Kirra Pines Farming has its own in-house biosecurity policy, as there is a lot of movement between farms. This includes protocols on general hygiene, farm hygiene and the cleanliness of machinery and infrastructure.

Staff are conscious to keep the movement of equipment between farms to a minimum and wash machinery if transported, while all contractors receive a biosecurity induction.

“Certainly, biosecurity is something that we’ve got to be aware of. We all feel a little bit immune on our farms and think that it won’t happen to us. However, we’ve seen in recent times certain disease outbreaks around Australia and the world in horticultural crops, so we need to be on the front foot with those,” Tim explains.

“You’ve got people entering the farms who need to be aware of keeping to the designated areas.”

"“Anything we can be doing to reduce labour and cost through the implementation of technology is critical to our future."

Achieving goals

Water security is a major focus for Tim, and has played a significant role in the growth of Kirra Pines Farming. As the farms rely entirely on surface water and are situated on the Granite Belt, water is a precious resource.

“As we grow our business, we still want to grow the same quality, if not, better quality than a smaller grower. Achieving this as a larger operation and not losing sight of the quality we need in the marketplace is certainly challenging. Having strong relationships in the industry helps as well, whether it be from a sales or marketing perspective or from key suppliers through to our staff,” Tim says.

“Another factor for our growth and success thus far is having a focus not so much on production or volume. We are looking at profitability and approaching our business as an agribusiness, not just turning numbers out for the sake of it. We’re looking at the return per hectare; profit per mega litre of water; and making rational decisions based on good quality information at hand.”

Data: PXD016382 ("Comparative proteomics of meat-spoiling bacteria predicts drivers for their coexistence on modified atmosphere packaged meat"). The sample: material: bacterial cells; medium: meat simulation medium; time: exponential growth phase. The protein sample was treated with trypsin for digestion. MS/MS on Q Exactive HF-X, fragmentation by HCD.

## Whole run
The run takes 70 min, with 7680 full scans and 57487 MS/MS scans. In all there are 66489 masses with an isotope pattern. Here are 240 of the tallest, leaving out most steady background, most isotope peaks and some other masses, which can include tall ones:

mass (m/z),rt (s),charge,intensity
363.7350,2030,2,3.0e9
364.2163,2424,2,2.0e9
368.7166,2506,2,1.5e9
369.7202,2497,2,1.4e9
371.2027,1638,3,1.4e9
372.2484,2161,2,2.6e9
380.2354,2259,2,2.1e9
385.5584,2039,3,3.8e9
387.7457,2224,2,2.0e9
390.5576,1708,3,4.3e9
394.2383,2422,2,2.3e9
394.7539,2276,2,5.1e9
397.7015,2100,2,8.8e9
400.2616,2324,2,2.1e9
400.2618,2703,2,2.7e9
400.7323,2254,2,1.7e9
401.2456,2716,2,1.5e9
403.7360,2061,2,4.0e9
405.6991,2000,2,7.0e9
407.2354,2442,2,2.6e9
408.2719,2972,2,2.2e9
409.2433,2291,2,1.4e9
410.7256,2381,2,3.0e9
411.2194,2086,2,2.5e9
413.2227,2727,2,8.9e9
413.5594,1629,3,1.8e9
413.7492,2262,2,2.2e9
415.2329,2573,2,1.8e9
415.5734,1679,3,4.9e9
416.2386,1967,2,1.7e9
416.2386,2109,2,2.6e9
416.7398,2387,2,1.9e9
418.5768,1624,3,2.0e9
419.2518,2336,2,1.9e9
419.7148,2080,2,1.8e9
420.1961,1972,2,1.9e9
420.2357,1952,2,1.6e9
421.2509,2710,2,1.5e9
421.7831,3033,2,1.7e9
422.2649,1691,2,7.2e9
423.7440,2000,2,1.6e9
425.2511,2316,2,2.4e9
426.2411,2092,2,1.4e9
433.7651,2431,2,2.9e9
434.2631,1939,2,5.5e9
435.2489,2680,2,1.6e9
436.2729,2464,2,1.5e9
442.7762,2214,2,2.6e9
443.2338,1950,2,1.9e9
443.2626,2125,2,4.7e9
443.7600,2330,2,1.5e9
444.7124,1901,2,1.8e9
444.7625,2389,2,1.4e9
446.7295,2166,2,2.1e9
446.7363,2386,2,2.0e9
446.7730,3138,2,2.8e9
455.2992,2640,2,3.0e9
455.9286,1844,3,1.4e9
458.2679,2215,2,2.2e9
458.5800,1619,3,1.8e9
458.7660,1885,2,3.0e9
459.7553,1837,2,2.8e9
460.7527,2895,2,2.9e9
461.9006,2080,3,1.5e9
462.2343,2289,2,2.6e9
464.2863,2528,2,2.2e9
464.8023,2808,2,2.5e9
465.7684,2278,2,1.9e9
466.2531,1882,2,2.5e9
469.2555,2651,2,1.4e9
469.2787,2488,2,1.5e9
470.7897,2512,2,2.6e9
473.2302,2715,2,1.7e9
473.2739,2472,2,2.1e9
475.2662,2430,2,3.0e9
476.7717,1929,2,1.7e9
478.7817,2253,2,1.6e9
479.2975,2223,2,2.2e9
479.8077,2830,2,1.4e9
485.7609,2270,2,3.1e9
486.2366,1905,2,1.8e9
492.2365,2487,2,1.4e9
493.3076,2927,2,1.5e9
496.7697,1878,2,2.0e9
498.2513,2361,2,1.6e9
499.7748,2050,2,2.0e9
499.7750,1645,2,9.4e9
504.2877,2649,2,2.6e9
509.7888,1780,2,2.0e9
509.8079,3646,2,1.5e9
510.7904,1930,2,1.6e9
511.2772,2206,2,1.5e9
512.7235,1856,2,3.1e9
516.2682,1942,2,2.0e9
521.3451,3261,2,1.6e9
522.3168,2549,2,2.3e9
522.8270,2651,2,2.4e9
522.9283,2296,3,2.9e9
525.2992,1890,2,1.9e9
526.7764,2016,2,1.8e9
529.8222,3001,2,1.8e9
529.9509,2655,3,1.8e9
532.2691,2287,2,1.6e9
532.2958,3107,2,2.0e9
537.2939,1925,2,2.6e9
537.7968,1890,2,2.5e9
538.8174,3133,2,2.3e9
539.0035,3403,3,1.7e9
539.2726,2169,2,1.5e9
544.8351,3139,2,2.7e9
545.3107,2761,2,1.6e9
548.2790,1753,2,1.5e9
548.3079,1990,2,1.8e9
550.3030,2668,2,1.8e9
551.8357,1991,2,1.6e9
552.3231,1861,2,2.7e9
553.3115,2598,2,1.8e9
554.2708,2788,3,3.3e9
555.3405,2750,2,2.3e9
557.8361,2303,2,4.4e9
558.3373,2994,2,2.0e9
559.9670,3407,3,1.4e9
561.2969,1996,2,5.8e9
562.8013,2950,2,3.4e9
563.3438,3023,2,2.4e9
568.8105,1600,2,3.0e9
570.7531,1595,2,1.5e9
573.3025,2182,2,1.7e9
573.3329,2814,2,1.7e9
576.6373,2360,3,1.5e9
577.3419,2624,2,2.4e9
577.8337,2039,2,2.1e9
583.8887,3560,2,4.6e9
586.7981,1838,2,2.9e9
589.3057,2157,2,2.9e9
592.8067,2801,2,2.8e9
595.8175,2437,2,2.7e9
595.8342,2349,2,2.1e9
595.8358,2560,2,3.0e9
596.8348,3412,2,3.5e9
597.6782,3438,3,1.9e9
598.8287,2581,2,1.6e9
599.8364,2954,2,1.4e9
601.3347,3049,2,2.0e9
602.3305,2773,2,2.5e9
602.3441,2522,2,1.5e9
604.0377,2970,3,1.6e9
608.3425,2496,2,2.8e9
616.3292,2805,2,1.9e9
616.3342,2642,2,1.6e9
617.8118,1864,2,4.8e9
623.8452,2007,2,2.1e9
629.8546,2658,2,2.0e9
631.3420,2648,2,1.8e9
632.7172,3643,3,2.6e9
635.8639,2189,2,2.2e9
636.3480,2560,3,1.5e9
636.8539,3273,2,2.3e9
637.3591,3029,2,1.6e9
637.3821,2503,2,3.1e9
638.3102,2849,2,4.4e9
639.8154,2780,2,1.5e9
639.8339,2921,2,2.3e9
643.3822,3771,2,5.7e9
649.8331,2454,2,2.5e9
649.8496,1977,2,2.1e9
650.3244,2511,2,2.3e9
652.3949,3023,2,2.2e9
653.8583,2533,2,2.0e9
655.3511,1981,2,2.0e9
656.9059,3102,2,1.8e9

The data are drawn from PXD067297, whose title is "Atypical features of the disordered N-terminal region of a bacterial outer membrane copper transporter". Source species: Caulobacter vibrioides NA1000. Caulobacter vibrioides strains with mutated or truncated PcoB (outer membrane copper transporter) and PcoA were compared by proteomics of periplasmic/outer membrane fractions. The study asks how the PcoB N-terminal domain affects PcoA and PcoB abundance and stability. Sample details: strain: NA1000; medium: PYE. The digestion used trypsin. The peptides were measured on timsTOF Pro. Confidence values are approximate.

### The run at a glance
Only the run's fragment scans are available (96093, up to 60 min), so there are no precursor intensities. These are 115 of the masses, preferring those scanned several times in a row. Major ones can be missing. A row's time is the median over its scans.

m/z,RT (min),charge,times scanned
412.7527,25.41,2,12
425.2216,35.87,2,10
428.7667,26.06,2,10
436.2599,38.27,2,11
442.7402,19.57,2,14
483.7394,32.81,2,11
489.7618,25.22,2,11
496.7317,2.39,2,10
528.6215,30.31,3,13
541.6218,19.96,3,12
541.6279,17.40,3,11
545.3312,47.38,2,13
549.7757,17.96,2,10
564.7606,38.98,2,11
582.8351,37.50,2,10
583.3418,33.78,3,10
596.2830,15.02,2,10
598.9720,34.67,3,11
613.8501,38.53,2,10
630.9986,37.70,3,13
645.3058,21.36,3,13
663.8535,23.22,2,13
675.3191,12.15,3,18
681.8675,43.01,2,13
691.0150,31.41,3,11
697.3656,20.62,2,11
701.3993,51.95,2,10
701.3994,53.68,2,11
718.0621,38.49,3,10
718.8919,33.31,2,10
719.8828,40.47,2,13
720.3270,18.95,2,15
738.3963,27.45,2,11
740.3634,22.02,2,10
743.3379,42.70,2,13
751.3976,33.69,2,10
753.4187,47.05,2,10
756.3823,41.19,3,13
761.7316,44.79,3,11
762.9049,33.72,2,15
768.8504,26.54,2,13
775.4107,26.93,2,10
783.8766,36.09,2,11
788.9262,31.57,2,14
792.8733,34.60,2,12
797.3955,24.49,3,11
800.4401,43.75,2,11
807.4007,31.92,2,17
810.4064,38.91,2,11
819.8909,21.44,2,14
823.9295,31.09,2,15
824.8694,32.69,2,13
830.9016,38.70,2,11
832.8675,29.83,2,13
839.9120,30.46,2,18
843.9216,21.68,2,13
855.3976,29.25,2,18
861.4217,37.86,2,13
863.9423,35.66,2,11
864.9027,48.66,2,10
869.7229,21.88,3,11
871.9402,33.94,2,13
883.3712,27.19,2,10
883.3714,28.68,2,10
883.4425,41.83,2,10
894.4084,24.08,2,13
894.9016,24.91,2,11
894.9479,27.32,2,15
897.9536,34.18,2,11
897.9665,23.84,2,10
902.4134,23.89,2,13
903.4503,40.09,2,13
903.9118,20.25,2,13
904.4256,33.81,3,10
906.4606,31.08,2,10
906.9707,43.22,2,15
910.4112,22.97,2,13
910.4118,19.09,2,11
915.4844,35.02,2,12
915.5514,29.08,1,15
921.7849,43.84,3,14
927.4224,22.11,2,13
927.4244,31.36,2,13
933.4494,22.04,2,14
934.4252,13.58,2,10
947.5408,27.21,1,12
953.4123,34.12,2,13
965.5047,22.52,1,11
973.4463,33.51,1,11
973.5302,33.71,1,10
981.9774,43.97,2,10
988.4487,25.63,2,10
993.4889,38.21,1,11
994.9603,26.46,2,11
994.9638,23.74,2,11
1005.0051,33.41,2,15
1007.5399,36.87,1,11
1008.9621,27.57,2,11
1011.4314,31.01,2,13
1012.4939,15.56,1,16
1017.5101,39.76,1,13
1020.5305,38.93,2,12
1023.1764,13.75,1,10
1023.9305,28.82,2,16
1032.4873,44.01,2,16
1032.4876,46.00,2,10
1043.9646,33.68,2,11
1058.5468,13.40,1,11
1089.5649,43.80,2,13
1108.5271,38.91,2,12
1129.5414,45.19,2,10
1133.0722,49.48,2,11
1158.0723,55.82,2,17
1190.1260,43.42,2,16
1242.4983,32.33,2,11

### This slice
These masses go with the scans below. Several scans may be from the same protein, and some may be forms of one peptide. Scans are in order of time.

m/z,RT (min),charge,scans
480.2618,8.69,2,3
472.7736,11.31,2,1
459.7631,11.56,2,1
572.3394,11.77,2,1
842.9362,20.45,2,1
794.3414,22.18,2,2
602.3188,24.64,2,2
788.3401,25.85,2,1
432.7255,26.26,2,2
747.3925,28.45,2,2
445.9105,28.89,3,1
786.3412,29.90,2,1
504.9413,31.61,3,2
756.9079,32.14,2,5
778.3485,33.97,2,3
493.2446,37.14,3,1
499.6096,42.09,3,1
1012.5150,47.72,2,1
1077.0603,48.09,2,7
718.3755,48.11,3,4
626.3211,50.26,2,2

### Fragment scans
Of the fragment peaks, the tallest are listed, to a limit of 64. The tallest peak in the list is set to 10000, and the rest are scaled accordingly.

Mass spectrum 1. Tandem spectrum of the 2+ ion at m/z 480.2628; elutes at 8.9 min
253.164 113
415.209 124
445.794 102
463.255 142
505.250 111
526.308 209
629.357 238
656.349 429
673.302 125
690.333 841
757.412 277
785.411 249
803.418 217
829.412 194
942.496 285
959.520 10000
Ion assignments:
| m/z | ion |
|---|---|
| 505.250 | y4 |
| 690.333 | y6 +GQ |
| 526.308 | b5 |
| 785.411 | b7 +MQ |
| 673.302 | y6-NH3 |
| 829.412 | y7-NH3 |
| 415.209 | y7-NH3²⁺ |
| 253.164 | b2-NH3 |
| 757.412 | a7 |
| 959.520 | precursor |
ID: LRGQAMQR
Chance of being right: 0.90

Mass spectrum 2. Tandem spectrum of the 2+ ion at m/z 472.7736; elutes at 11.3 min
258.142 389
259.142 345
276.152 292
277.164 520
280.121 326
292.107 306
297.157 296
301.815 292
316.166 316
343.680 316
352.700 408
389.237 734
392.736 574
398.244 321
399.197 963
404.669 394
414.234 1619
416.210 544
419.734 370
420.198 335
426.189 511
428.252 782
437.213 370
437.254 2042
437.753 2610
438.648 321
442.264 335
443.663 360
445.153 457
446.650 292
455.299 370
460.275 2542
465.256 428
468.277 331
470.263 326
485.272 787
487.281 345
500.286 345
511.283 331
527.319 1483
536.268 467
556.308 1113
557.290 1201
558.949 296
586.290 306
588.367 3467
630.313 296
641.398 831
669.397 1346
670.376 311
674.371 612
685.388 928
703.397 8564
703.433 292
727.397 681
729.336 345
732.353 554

Looking ahead

Despite the business advancements made over the past six years, Tim is still keeping an eye out for future opportunities.

“There’s definitely more growth for our business in the future. We’ve got some good marketing relationships with supermarket chains, wholesale markets and processors so there’s plenty of potential in all of those areas,” he says.

There is an ongoing succession plan in place at Kirra Pines Farming. Tim says this is another huge challenge facing those in the vegetable industry.

“I think one of the biggest challenges for family farms is succession planning, and how we succeed to the next generation. The cost price squeeze, profitability and the overall business dynamic is very different to 30 years ago,” he says.

“I’m proud of being able to achieve the growth which we have had in a relatively short amount of time. With that comes a lot of hard work, and Felicity and myself are fortunate that my parents have supported the changes and growth our business needed.

“We’ve got three young daughters, so potentially in another 10 years we could have the next generation coming into our business. I suppose that is in the back of your mind – setting some kind of platform that they could potentially join if they choose.”

This grower profile first appeared in the leading magazine for the Australian vegetable industry, Vegetables Australia. If you’d like to subscribe to receive a new edition of Vegetables Australia in your mailbox every two months, use our online subscription form!

Photo credit: Cory Rossiter